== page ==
Monday 24 November 2014

Concerns for dolphin as work begins on €6m pier

JOY ORPEN

Published 15/06/2014 | 02:30

Fungi the dolphin
Fungi the dolphin
ATTRACTION: ‘Dusty’ the dolphin has been living along the Clare coast since 2000

SERIOUS concerns about the future of a bottlenose dolphin are being raised as contractors prepare to build a new pier.

'Dusty' has lived along the Co Clare coast since 2000. She is something of a celebrity in certain circles but she has also been vilified following several attacks on swimmers in recent times.

In 2012, Dusty moved to Doolin and became an attraction for tourists taking the ferries to the Cliffs of Moher and the Aran Islands.

A couple of months ago, she suddenly left Doolin and settled in Inis Oirr, one of the Aran Islands. She remains in the general area hunting for food or following boats.

But concerns over the dolphin's welfare have been raised after Clare County Council successfully applied to An Bord Pleanala for permission to build a €6m pier at Doolin – about 70 metres from the existing pier.

A group of loyal supporters are deeply concerned by the effects the blasting of bedrock may have on Dusty's sensitive sonar system. Jan Ploeg, who has been swimming with Dusty since 2002, told the Sunday Independent: "I'm sure the technology is good but it's the sound waves I'm worried about.

"Sound travels much faster under water than on land. It could hit her ears and damage her sonar. That is our main concern.

"She has very good eyesight but the waters around Ireland are often murky so she uses sonar to find her food. If her sonar were damaged she wouldn't be able to feed herself and would slowly starve to death."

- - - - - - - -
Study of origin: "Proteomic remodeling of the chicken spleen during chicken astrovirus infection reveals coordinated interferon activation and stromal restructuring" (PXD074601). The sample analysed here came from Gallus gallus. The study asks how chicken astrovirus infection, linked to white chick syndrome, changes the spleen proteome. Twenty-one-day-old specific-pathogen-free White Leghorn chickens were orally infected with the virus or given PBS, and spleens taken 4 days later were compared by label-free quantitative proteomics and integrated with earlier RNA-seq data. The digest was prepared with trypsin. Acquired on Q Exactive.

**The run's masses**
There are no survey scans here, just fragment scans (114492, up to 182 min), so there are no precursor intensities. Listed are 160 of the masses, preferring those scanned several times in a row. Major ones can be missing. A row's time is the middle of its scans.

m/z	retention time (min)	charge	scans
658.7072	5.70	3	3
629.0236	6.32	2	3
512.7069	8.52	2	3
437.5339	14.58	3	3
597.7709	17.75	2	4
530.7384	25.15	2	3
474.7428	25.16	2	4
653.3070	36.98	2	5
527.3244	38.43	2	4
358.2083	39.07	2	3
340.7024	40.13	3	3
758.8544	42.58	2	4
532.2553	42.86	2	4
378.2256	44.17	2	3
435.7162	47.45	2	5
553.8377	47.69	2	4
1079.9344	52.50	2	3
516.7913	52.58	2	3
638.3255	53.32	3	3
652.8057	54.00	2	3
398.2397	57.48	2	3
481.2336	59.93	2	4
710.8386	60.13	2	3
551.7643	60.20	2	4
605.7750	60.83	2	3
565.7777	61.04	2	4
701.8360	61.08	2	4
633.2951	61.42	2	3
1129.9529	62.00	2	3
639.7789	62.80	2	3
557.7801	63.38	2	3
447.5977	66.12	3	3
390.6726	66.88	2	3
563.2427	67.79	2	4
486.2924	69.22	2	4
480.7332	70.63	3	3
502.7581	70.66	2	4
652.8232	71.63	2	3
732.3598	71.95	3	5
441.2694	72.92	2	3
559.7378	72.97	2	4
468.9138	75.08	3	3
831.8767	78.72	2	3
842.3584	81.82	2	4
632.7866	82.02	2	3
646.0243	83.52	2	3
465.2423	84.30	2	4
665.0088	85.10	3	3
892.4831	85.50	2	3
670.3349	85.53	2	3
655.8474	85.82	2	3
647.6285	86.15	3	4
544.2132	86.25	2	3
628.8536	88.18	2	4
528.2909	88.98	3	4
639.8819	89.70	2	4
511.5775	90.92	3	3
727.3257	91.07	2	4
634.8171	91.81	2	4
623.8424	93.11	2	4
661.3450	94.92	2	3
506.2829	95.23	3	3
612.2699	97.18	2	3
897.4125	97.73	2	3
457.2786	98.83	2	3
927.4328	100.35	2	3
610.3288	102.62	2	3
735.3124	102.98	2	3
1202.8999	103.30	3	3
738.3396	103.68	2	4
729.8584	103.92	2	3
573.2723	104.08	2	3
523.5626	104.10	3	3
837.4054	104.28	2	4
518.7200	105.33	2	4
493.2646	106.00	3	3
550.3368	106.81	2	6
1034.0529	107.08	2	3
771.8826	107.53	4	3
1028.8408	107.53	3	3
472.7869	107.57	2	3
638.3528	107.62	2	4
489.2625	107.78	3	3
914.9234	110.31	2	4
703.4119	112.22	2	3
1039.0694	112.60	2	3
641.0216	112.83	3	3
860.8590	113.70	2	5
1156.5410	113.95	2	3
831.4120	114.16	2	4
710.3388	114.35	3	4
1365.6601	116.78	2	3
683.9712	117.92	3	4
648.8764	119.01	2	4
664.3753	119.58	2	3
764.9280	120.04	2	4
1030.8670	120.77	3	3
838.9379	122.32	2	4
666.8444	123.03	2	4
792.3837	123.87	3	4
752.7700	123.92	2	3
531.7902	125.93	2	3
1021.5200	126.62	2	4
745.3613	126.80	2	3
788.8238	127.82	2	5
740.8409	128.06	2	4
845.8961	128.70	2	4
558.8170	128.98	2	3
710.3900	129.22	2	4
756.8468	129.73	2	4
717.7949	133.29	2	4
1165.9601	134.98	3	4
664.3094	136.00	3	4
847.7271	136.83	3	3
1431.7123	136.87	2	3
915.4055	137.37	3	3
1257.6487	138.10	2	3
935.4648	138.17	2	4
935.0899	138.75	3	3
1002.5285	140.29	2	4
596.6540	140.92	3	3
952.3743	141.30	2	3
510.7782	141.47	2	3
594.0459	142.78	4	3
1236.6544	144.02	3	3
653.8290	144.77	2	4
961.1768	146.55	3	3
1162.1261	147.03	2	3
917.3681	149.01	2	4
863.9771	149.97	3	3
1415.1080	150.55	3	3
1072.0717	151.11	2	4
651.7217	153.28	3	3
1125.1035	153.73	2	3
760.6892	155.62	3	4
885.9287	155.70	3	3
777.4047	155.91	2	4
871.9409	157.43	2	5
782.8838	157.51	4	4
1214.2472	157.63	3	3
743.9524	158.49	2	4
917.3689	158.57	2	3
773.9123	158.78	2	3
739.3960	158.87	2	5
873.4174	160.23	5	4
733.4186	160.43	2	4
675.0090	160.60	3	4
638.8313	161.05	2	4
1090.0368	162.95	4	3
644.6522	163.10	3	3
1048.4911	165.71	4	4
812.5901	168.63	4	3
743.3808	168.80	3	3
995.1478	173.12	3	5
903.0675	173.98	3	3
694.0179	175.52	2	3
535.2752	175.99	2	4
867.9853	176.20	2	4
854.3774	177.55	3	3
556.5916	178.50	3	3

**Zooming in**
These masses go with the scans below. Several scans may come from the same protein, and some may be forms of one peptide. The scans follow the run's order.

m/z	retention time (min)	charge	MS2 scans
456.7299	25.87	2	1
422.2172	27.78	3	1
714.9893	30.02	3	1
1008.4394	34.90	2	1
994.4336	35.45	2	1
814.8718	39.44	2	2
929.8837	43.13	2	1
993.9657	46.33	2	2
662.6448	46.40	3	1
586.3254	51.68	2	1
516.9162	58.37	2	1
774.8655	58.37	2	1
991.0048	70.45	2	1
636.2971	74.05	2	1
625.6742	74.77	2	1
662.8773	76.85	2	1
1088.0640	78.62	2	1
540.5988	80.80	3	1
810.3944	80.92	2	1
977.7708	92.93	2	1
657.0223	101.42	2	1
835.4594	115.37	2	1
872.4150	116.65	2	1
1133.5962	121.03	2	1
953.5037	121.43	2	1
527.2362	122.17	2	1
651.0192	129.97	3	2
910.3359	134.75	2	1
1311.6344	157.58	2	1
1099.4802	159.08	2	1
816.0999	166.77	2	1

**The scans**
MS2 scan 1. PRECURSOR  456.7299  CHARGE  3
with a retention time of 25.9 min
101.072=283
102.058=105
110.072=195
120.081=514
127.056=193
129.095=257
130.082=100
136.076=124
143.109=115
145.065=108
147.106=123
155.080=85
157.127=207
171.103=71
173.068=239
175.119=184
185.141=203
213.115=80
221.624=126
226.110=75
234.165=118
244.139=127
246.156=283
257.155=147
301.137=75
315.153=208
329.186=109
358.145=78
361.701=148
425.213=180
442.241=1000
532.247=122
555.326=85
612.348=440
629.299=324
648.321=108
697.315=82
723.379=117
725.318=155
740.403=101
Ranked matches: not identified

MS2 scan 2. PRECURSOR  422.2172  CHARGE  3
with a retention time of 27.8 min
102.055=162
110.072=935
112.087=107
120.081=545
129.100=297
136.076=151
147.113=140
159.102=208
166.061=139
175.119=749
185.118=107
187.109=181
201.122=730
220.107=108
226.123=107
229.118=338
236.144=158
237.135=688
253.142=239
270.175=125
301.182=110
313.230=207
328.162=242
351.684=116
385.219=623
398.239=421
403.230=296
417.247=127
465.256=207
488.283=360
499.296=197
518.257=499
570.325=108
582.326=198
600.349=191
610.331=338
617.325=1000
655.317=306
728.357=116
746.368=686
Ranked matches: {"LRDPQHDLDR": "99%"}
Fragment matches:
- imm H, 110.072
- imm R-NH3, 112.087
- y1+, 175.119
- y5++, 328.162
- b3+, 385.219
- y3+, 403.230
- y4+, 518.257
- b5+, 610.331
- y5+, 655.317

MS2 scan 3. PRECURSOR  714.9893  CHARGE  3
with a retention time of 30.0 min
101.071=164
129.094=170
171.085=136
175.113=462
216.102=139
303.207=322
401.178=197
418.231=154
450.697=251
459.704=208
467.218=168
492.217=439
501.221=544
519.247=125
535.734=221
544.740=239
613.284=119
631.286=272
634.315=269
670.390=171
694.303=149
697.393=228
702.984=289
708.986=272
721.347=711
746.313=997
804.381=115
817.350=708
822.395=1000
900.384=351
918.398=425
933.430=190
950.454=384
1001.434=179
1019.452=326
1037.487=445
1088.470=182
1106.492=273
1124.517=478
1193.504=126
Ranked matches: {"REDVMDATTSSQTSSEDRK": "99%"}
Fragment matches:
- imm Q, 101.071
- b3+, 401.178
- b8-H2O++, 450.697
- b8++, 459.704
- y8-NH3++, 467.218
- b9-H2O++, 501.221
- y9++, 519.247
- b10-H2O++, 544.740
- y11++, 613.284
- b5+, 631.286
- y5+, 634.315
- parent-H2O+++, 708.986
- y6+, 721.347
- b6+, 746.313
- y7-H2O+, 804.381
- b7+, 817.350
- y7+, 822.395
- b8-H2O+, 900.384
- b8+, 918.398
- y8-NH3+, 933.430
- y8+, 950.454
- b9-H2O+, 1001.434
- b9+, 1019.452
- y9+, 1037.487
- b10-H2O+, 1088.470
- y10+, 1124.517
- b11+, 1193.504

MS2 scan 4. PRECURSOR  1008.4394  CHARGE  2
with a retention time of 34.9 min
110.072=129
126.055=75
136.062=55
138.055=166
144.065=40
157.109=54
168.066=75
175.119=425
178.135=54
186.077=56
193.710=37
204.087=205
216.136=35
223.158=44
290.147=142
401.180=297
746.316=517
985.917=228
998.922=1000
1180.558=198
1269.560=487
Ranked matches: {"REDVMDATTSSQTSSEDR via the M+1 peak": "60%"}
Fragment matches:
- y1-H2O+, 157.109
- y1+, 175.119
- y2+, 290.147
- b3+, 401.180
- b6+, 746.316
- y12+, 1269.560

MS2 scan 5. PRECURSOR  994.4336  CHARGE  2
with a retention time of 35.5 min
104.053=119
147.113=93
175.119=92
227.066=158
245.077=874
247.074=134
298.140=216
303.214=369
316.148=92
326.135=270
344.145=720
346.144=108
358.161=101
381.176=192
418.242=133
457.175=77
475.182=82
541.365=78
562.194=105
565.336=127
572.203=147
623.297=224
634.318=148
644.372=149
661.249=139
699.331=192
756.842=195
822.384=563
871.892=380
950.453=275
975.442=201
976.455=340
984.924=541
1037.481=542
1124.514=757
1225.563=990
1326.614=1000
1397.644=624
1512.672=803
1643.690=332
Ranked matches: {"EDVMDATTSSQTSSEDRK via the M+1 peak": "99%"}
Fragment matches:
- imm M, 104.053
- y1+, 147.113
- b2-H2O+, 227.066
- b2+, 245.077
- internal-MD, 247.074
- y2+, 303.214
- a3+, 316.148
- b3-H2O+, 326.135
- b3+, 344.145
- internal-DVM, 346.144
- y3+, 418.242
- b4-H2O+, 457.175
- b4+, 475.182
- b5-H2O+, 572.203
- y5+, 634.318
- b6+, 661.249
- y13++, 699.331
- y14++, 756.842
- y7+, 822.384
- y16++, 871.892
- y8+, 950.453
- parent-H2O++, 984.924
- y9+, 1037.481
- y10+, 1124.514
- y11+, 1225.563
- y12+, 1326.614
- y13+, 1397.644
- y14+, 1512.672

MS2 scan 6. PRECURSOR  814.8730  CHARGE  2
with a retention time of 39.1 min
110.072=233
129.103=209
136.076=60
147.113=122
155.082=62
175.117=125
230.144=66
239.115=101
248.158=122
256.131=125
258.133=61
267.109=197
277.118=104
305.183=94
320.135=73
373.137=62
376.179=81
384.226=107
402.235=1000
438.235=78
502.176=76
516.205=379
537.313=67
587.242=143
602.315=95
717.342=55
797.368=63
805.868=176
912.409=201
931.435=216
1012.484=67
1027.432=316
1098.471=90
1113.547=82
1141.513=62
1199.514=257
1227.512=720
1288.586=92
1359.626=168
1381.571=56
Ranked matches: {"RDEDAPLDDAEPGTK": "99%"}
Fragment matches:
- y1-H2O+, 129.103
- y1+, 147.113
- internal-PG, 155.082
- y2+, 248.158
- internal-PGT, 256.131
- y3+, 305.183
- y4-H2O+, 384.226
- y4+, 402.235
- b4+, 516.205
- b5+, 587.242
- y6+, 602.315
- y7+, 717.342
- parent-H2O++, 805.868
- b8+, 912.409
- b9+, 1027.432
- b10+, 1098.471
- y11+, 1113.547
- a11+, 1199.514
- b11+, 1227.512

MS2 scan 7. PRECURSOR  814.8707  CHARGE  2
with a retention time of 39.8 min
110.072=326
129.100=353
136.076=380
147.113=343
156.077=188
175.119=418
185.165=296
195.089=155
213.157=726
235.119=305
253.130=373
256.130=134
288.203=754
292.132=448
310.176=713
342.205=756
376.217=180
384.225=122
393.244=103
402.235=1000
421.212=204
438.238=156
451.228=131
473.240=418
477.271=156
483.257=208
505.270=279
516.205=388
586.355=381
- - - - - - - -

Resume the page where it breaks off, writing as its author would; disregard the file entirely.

Sean Killeen, project manager for L&M Keating, the construction company awarded the Doolin contract, said last Wednesday's blasting was being postponed due to "unexpected issues".

He said all necessary precautions would be taken to ensure the safety of all marine life. "We have to follow the EIS (Environmental Impact Statement)," he said.

However, according to Mr Ploeg, since the exclusion zone is only 500m, it will not be any guarantee that marine animals such as Dusty will be spared damage from the sound waves.

Dr Simon Berrow, CEO of the Irish Whale and Dolphin Group said his organisation have now been tasked with implementing a 500 metre exclusion zone during the blasting process.

"This would involve patrolling the area in a rib during a 60-minute pre-watch period to ensure no marine mammals were in the vicinity of the blasts," he said.

Councillor Johnny Flynn, who is himself a civil engineer said he had had some serious concerns when this development was first proposed but having seen the EIS he had been reassured.

Sunday Independent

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